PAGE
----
Have you ever been part of a group project but got stuck doing all the work while others coast and never pull their weight? Or, have you been part of a team but felt that you wouldn’t make much difference with your contribution, so sat back and let your teammates take over?
If you’ve ever been in this very common situation before, you may question the effectiveness of teams. The ancient Greek philosopher Aristotle once said that “the whole is greater than the sum of its parts” – meaning that a collective team would have greater output than each individual would alone. Despite this, if you’ve been the one taking on the pressure and workload while other team members sit back, you’ll know how de-motivating it can be.
The phenomenon being described here is called social loafing and refers to what happens to the effort levels of people when they’re part of a team. In this article, we’ll explore the concept in detail, exploring the meaning, causes, and how you can prevent social loafing in your next team project.
What is social loafing?
Social loafing in psychology is defined as the tendency people have towards exerting less effort on a task when working as part of a group than when working on their own. The concept was first identified in the 1913 by French agricultural engineer, Maximilian Ringelmann. In a series of tug-of-war studies, Ringelmann found that as more people were added to the group, each individual’s level of effort decreased. This is called the Ringelmann effect and refers to the correlation between group size increasing, and individual effort decreasing.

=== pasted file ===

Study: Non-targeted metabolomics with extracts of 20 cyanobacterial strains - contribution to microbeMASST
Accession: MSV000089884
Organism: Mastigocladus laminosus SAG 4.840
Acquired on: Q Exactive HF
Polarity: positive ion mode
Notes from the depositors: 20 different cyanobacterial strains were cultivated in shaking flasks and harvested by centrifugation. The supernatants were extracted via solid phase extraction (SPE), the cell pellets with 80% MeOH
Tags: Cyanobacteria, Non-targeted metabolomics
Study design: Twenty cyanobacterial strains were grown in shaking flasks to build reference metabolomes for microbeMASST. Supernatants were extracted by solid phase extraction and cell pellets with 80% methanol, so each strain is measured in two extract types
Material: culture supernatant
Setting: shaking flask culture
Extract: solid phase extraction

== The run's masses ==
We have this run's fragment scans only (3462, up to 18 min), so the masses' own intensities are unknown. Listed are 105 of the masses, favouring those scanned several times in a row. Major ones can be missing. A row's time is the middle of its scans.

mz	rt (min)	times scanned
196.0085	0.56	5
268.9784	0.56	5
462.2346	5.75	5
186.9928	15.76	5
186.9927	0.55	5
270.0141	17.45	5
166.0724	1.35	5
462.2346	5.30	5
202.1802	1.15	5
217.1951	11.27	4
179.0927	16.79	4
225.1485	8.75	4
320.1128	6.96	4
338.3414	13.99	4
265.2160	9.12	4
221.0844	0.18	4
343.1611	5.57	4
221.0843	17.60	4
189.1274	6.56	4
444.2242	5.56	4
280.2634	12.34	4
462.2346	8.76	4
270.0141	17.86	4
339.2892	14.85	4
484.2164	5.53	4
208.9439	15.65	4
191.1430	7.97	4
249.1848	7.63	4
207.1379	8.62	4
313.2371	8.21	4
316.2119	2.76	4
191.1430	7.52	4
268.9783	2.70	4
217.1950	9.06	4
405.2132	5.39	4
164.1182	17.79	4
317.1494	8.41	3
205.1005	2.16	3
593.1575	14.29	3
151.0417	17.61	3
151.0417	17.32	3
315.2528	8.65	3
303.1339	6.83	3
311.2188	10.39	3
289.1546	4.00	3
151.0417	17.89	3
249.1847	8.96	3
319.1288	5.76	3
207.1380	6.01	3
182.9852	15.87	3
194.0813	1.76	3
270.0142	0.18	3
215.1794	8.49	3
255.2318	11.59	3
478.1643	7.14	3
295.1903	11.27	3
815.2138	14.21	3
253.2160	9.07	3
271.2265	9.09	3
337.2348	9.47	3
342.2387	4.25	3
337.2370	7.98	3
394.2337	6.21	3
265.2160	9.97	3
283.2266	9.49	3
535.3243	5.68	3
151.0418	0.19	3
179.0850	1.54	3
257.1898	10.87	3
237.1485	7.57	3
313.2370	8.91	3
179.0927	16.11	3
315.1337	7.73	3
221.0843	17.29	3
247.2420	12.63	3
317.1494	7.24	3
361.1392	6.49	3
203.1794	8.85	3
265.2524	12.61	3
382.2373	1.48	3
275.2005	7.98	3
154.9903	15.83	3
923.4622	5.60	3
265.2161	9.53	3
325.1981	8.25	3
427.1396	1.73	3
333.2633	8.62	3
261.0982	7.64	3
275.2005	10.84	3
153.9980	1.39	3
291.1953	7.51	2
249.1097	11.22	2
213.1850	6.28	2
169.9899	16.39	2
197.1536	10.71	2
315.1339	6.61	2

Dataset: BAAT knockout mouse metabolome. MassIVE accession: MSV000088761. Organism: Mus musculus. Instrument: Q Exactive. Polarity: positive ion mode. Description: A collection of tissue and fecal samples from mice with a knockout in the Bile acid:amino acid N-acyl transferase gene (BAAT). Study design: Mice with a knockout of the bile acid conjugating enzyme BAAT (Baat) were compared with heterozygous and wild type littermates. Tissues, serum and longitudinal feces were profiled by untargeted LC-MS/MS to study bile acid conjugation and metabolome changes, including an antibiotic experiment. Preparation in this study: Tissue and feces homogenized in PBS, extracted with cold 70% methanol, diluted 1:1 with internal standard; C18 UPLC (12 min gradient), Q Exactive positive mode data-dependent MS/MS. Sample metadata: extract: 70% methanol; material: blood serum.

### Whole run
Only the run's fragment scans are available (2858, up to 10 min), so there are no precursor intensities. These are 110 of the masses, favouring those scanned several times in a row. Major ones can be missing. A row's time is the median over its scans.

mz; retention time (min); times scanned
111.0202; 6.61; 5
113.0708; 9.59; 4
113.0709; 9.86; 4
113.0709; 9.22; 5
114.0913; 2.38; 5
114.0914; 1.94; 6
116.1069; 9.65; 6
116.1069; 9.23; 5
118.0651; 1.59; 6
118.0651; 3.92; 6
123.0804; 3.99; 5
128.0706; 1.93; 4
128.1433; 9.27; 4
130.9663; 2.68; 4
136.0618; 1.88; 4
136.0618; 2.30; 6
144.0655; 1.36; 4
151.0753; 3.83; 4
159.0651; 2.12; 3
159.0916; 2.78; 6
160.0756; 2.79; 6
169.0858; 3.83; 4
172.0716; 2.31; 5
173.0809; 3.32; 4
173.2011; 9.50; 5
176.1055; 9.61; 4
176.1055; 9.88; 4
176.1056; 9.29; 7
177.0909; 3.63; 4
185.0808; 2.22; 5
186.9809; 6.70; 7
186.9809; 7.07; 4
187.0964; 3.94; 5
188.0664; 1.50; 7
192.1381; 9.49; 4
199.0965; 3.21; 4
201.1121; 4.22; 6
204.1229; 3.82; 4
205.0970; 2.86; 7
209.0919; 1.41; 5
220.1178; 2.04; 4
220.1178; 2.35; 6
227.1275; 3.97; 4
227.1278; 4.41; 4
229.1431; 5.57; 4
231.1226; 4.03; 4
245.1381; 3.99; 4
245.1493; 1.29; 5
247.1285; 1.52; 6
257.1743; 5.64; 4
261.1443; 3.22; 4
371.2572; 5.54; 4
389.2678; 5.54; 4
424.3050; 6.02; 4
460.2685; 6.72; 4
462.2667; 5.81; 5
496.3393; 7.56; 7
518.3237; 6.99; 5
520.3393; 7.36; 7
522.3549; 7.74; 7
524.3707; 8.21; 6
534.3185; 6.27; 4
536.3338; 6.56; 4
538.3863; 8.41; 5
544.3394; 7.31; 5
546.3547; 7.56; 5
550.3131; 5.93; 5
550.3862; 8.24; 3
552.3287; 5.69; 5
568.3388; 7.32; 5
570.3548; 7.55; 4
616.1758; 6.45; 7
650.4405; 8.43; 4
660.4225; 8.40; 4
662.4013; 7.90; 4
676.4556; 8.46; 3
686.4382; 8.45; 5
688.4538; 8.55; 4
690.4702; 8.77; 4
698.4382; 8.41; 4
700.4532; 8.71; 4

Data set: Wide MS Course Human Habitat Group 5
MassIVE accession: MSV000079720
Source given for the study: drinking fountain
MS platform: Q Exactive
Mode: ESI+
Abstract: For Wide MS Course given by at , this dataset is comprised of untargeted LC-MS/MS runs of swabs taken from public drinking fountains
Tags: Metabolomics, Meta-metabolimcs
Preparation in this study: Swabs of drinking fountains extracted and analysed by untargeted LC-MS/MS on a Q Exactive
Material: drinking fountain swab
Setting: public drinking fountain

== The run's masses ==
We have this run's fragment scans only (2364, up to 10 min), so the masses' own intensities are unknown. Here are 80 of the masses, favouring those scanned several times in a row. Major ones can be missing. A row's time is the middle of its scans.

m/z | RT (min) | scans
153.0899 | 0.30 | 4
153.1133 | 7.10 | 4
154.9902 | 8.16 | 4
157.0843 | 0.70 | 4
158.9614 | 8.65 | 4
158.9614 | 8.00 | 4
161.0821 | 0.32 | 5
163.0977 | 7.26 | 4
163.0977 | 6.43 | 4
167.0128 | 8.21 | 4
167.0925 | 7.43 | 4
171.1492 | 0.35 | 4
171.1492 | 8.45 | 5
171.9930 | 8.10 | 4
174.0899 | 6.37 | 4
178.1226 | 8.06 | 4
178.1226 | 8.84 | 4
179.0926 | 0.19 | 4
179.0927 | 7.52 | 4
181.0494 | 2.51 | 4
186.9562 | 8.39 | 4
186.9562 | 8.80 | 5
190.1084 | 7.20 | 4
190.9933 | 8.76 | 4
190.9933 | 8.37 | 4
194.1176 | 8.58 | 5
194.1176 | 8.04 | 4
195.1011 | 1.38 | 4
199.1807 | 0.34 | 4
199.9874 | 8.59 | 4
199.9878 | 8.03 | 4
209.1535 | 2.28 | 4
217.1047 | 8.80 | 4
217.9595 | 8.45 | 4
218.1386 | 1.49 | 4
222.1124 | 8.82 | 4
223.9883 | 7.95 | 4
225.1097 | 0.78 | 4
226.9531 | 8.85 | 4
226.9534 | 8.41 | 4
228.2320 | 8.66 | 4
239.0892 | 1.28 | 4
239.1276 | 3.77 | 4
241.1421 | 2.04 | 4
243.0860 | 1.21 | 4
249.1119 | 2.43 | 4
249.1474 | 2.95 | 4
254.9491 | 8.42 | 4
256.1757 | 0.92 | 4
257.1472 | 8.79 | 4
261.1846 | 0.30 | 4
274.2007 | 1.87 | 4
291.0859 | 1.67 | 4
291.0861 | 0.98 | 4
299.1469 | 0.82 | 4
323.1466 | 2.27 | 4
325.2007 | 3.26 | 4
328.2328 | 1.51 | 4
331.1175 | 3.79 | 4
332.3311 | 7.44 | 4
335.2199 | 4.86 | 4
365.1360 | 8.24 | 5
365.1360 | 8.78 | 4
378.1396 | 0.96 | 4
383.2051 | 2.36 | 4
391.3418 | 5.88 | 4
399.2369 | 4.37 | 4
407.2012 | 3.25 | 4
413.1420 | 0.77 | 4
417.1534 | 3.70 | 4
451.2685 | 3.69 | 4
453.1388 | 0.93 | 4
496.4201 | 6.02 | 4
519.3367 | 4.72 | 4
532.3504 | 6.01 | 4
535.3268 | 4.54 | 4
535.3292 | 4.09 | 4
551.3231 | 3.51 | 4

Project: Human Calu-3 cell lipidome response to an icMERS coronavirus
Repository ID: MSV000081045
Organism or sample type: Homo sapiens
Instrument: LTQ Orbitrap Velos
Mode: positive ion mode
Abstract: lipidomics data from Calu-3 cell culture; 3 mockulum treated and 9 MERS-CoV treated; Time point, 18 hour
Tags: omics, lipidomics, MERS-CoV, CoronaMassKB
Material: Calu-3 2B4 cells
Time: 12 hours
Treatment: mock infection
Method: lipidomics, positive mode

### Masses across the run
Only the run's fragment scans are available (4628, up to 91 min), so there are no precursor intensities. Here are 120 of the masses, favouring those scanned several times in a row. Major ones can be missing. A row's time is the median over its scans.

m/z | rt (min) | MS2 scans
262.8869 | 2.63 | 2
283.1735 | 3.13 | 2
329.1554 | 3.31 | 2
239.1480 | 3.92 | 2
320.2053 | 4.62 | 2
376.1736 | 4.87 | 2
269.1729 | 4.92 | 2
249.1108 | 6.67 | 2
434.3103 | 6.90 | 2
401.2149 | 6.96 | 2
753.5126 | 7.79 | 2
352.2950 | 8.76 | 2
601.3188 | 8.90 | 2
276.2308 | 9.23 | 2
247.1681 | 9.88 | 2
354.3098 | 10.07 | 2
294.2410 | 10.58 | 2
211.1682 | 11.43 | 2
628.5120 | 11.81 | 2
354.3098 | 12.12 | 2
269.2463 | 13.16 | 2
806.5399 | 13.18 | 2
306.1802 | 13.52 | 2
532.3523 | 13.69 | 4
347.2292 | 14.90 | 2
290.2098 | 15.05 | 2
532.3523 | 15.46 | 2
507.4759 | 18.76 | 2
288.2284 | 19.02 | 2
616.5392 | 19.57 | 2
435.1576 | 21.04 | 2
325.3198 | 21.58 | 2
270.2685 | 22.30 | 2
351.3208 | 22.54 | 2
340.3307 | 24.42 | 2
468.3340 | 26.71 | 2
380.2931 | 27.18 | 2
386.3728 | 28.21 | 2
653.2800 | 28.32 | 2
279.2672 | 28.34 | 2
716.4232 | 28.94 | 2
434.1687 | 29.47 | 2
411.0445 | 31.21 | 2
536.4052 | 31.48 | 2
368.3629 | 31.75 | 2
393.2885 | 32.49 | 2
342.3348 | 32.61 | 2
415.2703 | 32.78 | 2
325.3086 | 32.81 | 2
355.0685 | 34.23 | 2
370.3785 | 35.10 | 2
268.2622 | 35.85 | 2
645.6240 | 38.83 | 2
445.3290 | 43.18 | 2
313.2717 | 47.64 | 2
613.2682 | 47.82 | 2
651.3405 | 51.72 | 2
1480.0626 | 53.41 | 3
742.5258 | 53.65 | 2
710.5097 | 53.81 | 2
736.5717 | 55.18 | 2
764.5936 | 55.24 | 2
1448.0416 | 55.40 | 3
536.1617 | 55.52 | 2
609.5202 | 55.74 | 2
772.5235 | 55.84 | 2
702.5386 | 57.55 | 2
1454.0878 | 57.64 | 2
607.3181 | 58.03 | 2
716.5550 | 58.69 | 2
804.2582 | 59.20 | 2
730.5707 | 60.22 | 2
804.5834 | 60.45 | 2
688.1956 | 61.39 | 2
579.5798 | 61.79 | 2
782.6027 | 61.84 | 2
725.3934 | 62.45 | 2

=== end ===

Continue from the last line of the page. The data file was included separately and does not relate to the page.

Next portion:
Since Ringelmann’s original research, modern studies, including an experiment that involved people clapping and shouting in different-sized groups, have also revealed clear evidence of social loafing and its effects on group output success.
In simple terms, social loafing is when someone is doing less work in a group than they would on their own. It’s what many students, employees, and sports players experience on a regular basis, and can have many detrimental effects on the team dynamic and motivation levels.
When does social loafing occur?
People tend to loaf socially for a number of different reasons. Social loafers are also usually unaware that they are even doing so at all. Social loading occurs when an individual has one or both of these two core beliefs:
- They do not have individual responsibility